Designer Paul Elliman has been collecting small found objects that resemble typographic glyphs. Whether found on the side of the road, at someone’s house or at the hardware store, the objects become silhouetted and kept at actual size. He calls the monochromatic collection of objects, “Bits”. The formal language used can be traced to photograms, a one-to-one photographic black and white copy of an object. The photogram effectively makes two dimensional and graphic any three-dimensional object.
This assignment asks you to collect objects of your own, whether in your home, around town, at RISD 2nd life, etc., and draw them using HTML and CSS. Do not choose electronics. Try a band aid, for example. With CSS3, it is possible to draw non-rectangular shapes right in the browser. You may use any foreground and any background color, but be sure to use only one color for each — thereby working with form and counterform only. You may stylize (simplify) your original object as needed, but the goal is to make a faithful copy of the object. Consider the perspective that you choose for the object. You are encouraged to sketch out your objects in your F&C course notebook first.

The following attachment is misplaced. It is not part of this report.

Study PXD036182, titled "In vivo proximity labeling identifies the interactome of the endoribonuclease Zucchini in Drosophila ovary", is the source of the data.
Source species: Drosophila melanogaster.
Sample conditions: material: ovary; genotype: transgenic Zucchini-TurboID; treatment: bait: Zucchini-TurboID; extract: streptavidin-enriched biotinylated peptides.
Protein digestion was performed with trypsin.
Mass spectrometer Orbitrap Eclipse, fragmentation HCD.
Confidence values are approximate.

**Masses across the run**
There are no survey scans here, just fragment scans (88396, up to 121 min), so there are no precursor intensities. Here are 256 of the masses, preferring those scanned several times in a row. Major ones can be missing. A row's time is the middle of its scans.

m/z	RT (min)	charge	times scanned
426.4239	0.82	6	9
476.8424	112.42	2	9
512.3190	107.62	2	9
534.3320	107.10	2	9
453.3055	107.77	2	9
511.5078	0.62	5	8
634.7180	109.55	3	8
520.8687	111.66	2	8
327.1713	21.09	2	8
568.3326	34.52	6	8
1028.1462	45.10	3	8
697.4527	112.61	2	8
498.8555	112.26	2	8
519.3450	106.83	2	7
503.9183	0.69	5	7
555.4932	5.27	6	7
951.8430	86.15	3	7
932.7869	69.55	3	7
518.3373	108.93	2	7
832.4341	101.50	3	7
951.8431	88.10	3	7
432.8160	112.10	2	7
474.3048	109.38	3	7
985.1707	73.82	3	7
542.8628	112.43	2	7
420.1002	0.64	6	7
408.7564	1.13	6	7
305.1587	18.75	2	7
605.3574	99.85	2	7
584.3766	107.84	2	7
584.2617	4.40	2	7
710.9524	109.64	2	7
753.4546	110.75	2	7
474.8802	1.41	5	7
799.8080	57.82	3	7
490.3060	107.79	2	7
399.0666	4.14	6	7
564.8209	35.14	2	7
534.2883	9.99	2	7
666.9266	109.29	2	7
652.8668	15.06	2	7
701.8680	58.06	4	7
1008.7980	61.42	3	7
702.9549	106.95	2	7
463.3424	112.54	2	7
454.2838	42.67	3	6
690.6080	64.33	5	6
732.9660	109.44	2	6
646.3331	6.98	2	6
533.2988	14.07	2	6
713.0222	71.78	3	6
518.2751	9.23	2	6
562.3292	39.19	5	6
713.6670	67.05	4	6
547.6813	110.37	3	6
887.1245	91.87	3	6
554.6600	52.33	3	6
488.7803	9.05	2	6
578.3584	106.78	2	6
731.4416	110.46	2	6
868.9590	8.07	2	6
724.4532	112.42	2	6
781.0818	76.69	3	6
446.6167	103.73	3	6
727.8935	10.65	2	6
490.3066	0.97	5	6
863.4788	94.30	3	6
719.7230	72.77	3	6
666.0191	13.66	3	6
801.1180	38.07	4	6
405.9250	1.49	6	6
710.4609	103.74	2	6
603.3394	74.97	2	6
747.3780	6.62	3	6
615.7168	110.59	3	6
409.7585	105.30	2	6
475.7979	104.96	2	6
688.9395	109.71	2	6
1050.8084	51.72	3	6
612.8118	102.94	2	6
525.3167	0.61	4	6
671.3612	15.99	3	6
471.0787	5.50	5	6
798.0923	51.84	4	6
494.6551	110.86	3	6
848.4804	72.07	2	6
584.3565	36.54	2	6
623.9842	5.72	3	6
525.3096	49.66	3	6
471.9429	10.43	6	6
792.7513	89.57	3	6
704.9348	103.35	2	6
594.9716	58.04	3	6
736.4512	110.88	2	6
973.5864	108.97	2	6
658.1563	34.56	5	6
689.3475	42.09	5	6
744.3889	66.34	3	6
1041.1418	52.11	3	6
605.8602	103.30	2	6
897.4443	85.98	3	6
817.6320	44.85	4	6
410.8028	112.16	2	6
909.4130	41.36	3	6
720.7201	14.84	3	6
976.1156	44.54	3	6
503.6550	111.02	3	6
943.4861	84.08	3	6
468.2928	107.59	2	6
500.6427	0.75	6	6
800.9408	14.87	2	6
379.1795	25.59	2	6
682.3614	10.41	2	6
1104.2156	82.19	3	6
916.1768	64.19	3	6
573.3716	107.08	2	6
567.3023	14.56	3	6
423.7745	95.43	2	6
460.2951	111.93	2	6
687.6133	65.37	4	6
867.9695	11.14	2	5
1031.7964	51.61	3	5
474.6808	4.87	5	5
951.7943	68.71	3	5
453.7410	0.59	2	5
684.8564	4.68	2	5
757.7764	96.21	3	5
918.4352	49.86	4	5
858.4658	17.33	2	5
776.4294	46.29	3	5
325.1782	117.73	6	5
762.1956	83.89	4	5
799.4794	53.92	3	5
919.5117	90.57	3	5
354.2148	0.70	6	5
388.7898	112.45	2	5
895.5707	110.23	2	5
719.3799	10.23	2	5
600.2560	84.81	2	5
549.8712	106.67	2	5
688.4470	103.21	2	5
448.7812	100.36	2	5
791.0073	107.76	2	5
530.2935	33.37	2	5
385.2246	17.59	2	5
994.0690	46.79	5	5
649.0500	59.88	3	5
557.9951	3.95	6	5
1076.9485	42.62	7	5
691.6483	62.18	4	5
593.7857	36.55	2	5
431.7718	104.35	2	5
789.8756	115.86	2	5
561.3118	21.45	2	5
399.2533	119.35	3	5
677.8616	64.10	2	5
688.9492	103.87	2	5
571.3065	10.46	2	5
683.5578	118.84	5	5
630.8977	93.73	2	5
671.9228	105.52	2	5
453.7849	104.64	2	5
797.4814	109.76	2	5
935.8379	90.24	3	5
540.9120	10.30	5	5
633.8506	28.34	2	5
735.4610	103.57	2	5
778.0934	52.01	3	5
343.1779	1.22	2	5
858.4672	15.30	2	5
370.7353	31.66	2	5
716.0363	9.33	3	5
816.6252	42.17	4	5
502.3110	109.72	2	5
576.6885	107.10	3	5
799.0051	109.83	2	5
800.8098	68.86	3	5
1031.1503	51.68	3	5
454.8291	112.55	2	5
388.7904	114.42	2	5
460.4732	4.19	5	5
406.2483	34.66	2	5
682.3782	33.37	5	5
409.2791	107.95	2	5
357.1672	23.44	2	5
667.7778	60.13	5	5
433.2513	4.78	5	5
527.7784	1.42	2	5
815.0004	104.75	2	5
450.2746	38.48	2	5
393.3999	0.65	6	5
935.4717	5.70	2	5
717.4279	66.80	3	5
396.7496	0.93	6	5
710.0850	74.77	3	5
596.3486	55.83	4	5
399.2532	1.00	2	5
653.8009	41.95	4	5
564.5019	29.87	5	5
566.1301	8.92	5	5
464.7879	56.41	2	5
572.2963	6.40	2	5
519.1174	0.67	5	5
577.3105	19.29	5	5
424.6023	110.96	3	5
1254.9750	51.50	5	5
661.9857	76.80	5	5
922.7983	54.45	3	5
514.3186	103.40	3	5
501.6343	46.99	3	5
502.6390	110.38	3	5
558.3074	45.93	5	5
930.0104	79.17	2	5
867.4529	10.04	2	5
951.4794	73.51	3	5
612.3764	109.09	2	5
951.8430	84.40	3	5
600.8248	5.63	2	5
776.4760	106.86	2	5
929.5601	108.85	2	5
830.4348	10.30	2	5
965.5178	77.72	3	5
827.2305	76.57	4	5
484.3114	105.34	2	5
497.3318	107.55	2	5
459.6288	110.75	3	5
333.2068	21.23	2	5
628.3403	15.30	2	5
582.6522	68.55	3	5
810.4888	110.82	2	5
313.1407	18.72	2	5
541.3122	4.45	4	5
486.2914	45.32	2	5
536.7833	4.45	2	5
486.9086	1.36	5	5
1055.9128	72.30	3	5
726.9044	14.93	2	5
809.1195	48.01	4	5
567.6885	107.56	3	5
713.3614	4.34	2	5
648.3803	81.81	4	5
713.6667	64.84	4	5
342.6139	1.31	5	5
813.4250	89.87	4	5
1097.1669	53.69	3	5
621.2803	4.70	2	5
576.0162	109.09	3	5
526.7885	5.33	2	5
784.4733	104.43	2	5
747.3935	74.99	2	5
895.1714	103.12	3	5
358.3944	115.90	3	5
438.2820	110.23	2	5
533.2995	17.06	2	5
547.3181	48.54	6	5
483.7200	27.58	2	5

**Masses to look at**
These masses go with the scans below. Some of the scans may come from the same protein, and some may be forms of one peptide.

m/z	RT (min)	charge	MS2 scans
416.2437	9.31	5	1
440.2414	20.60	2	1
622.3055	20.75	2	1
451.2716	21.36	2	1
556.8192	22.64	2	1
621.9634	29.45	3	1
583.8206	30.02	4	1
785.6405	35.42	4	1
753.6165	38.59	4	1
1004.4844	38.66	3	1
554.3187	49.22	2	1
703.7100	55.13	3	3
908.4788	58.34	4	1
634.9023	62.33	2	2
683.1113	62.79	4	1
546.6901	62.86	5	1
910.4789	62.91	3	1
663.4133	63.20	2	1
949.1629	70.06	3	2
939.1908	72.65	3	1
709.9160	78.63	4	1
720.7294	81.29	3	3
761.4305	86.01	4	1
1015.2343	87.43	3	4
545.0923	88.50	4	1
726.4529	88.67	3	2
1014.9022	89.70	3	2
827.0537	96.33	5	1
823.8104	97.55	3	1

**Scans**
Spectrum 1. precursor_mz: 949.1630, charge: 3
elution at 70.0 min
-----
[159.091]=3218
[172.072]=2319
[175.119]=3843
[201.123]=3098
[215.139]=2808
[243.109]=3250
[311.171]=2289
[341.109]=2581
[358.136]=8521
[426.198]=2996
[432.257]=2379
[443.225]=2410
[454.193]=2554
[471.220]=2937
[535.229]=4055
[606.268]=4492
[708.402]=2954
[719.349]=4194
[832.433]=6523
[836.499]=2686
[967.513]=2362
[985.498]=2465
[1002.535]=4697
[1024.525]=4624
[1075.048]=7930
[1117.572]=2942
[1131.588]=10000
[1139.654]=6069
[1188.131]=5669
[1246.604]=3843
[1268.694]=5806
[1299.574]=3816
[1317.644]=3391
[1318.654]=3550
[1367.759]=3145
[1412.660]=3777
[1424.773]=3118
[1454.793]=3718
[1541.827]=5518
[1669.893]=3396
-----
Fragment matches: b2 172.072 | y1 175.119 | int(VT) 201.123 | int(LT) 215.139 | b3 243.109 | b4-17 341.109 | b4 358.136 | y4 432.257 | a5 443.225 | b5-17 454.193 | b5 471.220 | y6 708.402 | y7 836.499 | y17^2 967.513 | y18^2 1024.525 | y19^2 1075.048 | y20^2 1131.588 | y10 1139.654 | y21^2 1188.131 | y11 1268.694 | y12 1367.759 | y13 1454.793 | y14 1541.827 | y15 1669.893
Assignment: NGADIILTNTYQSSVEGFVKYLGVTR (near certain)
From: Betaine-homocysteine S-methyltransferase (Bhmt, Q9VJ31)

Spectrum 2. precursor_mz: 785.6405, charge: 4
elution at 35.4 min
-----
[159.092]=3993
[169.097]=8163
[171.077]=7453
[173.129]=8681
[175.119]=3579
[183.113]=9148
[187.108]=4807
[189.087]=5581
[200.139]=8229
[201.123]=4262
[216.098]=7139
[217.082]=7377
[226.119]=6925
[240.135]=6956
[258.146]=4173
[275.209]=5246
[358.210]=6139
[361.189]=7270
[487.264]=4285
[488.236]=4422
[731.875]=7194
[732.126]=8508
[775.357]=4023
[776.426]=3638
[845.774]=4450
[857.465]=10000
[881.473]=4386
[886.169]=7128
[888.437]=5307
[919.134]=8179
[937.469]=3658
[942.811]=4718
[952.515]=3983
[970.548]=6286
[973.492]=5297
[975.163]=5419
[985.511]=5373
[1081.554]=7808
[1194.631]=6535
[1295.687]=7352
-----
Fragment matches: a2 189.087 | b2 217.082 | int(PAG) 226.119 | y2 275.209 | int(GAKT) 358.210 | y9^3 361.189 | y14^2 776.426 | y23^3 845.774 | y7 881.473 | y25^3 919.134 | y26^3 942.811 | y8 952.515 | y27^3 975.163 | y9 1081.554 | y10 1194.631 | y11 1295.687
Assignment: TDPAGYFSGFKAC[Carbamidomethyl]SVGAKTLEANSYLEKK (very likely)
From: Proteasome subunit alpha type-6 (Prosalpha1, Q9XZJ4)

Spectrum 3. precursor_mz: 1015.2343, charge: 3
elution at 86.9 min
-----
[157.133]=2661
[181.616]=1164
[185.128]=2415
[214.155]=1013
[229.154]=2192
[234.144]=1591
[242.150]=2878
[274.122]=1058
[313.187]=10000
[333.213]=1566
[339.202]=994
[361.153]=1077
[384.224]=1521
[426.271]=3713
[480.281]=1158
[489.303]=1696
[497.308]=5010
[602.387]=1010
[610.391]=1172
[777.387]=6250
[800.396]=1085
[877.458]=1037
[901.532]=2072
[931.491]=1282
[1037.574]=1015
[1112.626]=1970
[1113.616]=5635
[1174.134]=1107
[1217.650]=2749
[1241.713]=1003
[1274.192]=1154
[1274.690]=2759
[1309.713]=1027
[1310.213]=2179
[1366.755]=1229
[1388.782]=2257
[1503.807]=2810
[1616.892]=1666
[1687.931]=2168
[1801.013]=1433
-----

Make five digital bits. Create an html file for each digital bit, and upload your html files into a post on the class website. Attach the post to the category Assignment 2 and Workshop 4. Title the post with the names of your bits (if they have names).
Choose one of the Scandinavian countries (link to other countries at the bottom) and construct its flag in two ways: using absolute positioning and using floated divs. Apply the links to both from one post assigned to assignment 1. The size of the flag is up to you.
This three-session workshop combines the tactical skills needed to structure web pages with a looser more playful compositional mindset. Students are introduced to the structural elements and properties of HTML and CSS through hands-on demos and a take-home assignments. Tight technical HTML drawings in week one give way to looser, full-screen abstract compositions in week two. Week three incorporates interaction, introducing CSS3 transform, animation, and other user-controlled properties.
Although created from code, the assignments are inspired by the contemporary and historical print works of Bradbury Thomspon, Karel Martens and Paul Elliman. Although created from code, the assignments are inspired by the contemporary and historical print works of Bradbury Thomspon, Karel Martens and Paul Elliman. Paramount is that students become attuned to the vocabulary and constructs of graphic form in the digital age. The digital age, being in many ways, not that different than the era before.